Strong SEO is not just a strategy that is structured around increasing your website’s rankings but rather a comprehensive strategy that gets your business placed on sites that a potential client may look for an attorney. The more comprehensive your strategy is the more likely you can attract a potential client from the search results even if it doesn’t come from a direct click from your website. These websites can also not only serve as a way to incrementally increase your traffic from the search results but also serve as a backlink. A backlink is a link on any page of a website that links to your law firm’s website. Quality backlinks deliver value to your site in three primary ways:
- Exposure: Whenever your URL appears as a link, your firm becomes visible on that site. More visibility increases visits to your website. Especially on websites that Google ranks highly such as YouTube; legal directories like Lawyers.com, Avvo.com and Martindale.com; or local search engines/business directories like Yelp.
- Referral Traffic: The more links that you have on relevant websites, the more traffic you’re likely going to get to your firm website from users clicking the link and visiting your site, increasing the likelihood of more leads
- Authority: When Google ranks websites, they assign more authority to those sites with quality backlinks from relevant, thematic and trusted sources.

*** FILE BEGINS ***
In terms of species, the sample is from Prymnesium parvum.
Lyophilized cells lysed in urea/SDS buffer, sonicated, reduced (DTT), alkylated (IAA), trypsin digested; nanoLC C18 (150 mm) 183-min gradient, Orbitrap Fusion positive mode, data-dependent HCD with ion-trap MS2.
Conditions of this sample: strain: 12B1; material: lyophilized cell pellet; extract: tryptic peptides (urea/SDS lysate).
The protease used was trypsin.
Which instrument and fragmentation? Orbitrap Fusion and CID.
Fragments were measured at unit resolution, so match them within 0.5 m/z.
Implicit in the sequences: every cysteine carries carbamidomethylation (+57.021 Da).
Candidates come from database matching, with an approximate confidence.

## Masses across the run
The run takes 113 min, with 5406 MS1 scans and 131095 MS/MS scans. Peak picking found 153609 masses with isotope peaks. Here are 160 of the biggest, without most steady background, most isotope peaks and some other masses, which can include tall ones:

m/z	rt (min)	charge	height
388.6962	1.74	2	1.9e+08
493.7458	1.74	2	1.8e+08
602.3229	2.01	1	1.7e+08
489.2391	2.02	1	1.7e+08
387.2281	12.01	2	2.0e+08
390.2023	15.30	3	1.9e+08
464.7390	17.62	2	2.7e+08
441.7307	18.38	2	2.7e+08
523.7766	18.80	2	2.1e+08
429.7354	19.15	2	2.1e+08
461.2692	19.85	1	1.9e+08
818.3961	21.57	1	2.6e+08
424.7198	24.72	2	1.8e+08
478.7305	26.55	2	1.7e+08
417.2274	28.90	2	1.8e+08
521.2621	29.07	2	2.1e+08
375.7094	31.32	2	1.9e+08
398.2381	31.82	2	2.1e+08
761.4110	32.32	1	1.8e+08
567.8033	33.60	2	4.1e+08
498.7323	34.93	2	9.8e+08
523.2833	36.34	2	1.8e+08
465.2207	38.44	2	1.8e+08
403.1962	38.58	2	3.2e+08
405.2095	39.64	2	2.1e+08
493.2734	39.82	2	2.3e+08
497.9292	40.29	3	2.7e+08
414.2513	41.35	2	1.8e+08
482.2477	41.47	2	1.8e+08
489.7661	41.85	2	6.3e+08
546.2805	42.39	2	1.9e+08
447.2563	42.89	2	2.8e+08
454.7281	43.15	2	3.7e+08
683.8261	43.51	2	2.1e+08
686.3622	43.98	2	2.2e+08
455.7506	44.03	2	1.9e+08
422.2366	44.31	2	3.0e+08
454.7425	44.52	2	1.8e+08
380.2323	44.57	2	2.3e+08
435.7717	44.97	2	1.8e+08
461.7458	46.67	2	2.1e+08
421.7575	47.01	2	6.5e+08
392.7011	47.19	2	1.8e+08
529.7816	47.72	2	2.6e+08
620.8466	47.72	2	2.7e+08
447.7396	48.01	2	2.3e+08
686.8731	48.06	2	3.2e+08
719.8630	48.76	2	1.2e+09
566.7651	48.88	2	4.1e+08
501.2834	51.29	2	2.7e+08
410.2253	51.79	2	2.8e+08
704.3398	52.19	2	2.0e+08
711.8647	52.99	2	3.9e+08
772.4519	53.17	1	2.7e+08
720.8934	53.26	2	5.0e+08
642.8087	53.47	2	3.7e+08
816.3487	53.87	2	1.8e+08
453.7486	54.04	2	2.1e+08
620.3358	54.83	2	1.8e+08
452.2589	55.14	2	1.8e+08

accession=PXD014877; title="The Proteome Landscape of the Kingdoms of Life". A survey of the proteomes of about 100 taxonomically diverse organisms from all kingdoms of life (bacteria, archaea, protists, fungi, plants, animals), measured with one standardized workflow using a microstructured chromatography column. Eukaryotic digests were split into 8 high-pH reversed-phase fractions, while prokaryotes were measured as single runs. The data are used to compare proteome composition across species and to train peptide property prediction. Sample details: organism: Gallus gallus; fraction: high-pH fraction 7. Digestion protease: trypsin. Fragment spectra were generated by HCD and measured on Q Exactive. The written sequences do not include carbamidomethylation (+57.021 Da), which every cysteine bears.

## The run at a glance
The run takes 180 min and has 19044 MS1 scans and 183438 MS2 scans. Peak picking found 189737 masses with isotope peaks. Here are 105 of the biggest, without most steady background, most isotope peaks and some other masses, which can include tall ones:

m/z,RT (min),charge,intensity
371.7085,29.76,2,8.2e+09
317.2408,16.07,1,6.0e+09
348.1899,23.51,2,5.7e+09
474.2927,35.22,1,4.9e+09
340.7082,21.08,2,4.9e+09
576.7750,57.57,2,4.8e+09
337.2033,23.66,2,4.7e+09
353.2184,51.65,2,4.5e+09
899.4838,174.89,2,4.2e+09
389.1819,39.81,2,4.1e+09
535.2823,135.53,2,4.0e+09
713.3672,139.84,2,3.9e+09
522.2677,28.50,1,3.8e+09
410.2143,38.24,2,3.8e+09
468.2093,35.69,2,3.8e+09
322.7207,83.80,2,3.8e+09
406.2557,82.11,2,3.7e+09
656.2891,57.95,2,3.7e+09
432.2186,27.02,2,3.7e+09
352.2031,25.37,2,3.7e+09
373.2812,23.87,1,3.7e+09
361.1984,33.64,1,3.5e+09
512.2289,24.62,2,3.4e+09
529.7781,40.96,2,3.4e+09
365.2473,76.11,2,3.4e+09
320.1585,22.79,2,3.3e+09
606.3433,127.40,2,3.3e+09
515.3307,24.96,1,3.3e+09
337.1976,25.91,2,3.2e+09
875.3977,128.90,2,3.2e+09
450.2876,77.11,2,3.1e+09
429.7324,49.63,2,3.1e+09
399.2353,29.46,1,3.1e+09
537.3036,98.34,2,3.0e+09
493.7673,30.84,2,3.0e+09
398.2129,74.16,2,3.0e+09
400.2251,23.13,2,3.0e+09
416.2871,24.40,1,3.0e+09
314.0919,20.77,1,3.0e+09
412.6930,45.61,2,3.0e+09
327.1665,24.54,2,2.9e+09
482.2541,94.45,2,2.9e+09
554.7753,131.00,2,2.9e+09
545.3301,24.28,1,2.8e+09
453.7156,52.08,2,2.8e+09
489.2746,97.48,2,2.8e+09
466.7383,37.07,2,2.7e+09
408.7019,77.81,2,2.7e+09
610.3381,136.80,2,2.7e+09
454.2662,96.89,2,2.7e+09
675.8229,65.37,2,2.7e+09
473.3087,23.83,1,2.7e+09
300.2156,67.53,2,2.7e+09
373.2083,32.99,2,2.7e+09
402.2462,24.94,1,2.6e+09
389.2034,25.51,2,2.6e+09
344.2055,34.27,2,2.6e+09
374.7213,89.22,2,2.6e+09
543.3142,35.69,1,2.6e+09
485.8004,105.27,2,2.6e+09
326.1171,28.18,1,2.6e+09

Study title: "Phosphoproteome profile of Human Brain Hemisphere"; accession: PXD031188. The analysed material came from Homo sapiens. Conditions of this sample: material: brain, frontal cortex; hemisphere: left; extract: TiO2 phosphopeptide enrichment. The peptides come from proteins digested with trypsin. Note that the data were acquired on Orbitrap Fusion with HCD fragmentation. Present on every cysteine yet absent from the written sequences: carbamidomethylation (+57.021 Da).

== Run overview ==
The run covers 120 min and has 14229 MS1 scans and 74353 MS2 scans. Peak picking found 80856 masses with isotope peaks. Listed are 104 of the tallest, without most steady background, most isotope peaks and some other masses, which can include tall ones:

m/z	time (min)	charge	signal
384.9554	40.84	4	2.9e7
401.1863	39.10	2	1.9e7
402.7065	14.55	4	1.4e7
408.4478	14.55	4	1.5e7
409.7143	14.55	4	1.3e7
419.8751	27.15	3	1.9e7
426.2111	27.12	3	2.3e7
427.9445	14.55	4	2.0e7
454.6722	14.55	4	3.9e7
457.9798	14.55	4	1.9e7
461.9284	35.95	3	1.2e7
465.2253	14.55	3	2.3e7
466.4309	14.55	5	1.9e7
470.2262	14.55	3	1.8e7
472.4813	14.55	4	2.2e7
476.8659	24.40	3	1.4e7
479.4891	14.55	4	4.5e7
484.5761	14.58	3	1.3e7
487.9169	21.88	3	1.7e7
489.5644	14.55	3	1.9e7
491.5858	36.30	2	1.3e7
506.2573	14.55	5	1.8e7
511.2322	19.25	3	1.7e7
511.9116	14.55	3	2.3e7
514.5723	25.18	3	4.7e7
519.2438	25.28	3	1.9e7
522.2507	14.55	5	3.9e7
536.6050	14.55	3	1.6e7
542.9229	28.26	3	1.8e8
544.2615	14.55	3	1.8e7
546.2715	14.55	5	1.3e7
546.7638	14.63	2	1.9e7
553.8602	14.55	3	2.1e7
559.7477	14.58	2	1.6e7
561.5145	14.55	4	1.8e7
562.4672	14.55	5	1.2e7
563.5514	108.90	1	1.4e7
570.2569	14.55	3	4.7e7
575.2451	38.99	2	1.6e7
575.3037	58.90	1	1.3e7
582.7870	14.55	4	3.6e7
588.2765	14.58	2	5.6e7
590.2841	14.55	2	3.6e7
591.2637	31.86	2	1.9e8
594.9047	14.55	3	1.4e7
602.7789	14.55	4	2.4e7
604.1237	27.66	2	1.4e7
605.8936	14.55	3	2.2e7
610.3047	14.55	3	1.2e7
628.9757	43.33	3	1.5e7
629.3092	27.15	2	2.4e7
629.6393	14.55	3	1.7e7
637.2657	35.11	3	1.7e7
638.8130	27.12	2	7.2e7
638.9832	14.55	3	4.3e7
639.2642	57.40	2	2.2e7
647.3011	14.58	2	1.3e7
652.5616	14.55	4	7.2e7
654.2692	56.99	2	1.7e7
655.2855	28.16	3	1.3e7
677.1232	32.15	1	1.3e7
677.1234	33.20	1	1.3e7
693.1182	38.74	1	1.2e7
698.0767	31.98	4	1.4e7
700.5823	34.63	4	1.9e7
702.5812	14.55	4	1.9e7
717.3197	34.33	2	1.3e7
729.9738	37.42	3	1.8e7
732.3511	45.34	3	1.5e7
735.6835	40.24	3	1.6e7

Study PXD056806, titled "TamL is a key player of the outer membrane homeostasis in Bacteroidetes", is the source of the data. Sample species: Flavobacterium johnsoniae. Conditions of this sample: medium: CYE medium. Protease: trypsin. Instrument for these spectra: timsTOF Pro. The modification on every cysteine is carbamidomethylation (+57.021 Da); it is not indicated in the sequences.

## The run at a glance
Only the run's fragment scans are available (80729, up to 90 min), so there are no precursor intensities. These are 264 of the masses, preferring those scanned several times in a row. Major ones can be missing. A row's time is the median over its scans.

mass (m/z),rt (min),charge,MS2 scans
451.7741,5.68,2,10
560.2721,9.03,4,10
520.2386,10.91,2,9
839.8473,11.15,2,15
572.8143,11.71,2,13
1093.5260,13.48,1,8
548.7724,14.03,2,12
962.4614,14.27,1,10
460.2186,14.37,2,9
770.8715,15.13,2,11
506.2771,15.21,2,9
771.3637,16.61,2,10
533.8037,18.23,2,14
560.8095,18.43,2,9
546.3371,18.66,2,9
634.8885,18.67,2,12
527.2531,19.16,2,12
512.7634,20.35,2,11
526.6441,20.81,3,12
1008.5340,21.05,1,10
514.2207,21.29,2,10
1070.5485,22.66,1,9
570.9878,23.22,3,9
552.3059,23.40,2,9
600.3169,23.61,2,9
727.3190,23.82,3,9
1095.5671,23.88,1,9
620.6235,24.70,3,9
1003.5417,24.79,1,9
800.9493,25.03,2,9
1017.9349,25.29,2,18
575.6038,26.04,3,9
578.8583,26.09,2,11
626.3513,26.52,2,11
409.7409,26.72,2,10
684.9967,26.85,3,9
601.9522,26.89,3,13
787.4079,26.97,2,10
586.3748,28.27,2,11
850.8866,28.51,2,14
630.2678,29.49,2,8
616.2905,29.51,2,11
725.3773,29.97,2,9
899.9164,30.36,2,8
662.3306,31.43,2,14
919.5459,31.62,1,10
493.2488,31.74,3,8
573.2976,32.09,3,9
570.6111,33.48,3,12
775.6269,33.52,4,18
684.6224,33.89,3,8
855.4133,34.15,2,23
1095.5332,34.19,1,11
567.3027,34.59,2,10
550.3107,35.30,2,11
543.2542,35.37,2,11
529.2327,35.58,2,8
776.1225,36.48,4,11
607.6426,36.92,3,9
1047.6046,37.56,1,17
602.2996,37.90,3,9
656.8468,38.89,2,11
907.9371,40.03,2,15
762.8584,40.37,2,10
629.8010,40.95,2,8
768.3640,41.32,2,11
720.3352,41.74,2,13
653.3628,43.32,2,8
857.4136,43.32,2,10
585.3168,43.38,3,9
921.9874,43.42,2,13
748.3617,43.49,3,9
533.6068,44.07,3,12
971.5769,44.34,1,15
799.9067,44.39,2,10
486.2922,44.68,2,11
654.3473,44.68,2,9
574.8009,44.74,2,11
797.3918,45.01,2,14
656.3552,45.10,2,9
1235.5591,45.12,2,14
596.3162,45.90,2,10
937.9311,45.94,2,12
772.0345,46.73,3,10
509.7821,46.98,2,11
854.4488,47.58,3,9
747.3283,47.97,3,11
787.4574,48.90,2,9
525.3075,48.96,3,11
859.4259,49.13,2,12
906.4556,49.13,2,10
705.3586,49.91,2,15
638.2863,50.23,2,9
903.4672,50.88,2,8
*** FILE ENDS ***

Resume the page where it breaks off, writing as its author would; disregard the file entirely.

Not all backlinks are created equal
A quality backlink comes from a relevant and trusted source. This can take shape in a listing on a directory, a blog or article or even a video on YouTube. Google and other search engines recognize as trusted sources, government entities, educational institutions, reputable local or legal directories, community websites specific to your area of areas you serve your clients, reputable organizations and social media websites.
Law firms use a variety of techniques to create backlinks. Firms might sponsor sports teams, donate to local or national charities, or get involved with community events. Additionally, attorneys from firms might provide legal commentary on local news channels, which can result in links back to their website. Other firms might offer scholarships to students that will generate backlinks to high schools, colleges or universities in the area. You should ensure you have links from a variety of different domains relevant to your firm’s location, clients, practice areas or the legal industry in general.
Types of Quality Backlinks